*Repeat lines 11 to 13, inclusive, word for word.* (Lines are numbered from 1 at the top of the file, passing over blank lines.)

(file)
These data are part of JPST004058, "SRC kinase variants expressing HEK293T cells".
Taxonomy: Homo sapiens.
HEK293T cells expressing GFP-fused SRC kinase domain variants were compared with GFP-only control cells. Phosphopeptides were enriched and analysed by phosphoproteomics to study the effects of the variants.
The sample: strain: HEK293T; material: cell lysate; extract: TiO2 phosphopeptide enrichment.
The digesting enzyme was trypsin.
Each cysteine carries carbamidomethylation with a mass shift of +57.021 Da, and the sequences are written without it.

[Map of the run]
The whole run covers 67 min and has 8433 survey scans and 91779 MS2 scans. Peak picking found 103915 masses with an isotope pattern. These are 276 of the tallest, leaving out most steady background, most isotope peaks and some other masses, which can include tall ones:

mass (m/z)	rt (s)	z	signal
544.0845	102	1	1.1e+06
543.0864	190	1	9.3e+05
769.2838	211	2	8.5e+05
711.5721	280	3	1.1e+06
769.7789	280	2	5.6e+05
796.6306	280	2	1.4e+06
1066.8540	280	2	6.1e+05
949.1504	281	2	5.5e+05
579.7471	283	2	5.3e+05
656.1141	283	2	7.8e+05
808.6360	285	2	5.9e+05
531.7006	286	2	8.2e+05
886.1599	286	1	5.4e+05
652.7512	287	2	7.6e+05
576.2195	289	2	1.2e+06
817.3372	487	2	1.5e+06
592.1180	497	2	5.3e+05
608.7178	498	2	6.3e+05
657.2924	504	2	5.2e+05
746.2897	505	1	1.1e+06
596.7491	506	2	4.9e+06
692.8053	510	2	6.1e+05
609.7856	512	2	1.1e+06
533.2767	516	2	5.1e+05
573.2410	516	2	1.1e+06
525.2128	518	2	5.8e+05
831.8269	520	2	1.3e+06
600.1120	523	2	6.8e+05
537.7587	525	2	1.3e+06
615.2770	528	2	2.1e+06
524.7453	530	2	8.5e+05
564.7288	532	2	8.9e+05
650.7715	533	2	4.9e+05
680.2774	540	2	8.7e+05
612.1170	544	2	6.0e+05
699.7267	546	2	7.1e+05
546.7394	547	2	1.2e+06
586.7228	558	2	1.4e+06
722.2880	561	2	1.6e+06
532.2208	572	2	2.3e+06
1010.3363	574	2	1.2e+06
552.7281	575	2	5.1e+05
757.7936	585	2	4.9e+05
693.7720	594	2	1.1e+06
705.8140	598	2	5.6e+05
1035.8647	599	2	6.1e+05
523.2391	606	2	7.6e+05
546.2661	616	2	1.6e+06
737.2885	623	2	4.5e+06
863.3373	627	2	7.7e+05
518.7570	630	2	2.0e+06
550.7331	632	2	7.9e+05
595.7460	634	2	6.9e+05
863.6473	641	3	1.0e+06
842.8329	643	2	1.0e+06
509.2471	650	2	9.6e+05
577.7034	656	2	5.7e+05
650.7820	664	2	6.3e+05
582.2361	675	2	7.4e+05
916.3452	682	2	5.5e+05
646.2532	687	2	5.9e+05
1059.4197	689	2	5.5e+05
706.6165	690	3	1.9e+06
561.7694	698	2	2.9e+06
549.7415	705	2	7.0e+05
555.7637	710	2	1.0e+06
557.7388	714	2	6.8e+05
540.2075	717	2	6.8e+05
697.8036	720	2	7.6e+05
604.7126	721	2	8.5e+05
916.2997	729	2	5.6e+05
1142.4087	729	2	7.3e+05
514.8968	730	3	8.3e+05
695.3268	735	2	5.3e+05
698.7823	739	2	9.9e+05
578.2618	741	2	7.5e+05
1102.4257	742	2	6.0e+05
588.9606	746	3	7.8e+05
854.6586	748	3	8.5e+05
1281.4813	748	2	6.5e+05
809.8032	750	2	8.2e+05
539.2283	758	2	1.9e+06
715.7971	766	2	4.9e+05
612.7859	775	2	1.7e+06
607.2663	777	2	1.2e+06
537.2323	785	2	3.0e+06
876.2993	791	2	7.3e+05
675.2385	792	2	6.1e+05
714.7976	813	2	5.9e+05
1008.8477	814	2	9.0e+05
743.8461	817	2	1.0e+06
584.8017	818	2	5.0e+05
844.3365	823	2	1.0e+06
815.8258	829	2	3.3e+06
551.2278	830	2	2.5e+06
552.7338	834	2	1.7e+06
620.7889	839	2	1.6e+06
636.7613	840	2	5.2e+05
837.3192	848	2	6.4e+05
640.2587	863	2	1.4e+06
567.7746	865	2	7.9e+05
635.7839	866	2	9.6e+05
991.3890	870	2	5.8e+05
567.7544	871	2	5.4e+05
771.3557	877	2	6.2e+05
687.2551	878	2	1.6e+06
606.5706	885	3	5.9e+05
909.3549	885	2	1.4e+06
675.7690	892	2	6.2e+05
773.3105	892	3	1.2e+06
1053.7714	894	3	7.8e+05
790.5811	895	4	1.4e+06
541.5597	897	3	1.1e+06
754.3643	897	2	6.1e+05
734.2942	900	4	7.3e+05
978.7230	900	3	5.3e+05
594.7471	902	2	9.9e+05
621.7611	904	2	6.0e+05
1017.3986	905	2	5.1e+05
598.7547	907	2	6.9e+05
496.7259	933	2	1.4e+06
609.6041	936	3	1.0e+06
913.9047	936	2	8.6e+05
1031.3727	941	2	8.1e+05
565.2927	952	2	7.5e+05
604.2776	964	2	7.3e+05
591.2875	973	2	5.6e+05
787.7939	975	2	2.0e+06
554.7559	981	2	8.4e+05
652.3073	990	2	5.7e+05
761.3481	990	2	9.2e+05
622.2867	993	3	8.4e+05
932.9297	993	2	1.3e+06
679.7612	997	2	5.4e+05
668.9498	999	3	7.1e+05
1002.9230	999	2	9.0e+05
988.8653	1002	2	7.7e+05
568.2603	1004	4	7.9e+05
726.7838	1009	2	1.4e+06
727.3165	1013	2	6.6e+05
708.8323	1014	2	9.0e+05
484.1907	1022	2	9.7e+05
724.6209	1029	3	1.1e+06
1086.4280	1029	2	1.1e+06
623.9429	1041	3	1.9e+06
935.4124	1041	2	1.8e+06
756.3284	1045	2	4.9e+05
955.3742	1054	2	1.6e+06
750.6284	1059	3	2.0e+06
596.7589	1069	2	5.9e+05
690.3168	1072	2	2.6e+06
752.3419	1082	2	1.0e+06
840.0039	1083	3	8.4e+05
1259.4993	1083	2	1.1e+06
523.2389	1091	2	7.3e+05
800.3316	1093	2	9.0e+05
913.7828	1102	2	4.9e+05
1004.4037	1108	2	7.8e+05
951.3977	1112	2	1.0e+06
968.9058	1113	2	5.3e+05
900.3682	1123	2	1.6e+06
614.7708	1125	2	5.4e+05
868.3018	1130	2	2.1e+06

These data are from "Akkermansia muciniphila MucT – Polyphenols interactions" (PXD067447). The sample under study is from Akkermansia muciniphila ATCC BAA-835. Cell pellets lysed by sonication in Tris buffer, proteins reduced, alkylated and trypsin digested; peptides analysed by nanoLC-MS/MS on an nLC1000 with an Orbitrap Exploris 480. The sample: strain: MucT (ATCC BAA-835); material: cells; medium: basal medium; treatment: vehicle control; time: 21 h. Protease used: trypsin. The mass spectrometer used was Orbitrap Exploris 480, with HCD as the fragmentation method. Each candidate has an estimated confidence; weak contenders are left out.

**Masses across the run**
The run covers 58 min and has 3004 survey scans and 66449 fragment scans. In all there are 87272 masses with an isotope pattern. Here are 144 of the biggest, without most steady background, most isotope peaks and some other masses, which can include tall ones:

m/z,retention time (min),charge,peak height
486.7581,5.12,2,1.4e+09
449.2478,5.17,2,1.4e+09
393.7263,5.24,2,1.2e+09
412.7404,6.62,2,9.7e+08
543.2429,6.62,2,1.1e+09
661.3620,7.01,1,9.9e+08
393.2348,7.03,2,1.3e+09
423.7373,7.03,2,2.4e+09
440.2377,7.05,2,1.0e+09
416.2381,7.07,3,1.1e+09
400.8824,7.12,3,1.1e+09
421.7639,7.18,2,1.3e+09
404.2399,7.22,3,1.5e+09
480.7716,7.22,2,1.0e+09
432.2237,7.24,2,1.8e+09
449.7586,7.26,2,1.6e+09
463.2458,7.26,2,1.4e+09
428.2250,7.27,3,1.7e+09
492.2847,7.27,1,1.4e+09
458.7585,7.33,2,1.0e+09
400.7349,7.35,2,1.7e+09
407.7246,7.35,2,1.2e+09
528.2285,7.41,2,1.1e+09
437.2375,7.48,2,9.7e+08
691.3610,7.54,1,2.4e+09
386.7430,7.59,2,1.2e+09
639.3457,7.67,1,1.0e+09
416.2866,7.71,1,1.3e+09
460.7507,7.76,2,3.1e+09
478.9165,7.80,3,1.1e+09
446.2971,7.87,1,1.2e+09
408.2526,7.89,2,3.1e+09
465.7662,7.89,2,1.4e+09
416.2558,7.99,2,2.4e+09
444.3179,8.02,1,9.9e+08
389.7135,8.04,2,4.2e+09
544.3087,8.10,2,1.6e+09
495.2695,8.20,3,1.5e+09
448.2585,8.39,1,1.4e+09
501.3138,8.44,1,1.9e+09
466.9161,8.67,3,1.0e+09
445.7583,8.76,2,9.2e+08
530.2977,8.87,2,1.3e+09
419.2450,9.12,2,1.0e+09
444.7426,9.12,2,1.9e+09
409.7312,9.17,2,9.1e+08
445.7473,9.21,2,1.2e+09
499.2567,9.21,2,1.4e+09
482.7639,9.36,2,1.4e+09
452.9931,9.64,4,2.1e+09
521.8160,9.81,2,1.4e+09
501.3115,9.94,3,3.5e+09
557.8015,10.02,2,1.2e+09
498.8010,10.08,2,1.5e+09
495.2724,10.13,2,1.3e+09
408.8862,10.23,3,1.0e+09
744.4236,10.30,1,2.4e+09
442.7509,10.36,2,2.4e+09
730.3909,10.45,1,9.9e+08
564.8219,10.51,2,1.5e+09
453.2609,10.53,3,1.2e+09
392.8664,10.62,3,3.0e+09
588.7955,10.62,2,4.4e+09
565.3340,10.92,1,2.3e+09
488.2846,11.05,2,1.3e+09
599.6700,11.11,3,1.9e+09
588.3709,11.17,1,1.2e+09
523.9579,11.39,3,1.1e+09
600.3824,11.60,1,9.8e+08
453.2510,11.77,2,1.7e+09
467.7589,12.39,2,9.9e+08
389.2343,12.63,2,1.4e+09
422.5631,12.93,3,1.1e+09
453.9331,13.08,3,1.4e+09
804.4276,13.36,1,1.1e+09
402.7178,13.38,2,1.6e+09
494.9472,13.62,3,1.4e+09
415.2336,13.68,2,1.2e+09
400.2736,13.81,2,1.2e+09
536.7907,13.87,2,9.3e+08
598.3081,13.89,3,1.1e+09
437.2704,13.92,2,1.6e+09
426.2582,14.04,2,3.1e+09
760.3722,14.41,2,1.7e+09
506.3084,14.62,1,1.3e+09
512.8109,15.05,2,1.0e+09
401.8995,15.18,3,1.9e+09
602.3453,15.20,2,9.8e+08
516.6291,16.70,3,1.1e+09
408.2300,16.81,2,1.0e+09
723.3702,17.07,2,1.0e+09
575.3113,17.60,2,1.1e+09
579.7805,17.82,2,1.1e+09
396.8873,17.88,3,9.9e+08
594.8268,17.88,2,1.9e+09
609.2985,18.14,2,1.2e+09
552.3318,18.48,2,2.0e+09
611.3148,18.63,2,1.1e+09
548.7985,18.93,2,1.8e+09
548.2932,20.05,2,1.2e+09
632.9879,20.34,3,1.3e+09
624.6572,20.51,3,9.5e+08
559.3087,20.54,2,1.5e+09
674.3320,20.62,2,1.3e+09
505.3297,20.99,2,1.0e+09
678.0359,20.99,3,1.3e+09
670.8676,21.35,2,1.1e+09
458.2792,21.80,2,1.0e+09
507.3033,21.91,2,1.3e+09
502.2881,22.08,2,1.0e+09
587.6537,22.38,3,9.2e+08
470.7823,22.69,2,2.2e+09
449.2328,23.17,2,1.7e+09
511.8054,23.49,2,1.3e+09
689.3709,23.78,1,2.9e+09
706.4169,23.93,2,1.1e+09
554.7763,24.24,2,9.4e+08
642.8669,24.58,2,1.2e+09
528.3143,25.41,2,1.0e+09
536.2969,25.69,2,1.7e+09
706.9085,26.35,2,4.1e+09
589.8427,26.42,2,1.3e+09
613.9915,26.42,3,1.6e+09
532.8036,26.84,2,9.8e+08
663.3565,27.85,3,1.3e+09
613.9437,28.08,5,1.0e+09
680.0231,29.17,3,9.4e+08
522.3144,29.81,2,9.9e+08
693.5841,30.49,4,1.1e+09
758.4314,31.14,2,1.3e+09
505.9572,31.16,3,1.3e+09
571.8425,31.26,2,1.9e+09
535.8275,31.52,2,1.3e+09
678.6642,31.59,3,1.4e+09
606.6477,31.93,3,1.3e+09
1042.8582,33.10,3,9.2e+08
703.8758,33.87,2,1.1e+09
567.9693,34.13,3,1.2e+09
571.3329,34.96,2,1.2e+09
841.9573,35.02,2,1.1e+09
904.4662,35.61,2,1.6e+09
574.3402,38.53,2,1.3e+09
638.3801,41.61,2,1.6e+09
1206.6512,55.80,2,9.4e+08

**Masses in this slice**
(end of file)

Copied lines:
543.0864	190	1	9.3e+05
769.2838	211	2	8.5e+05
711.5721	280	3	1.1e+06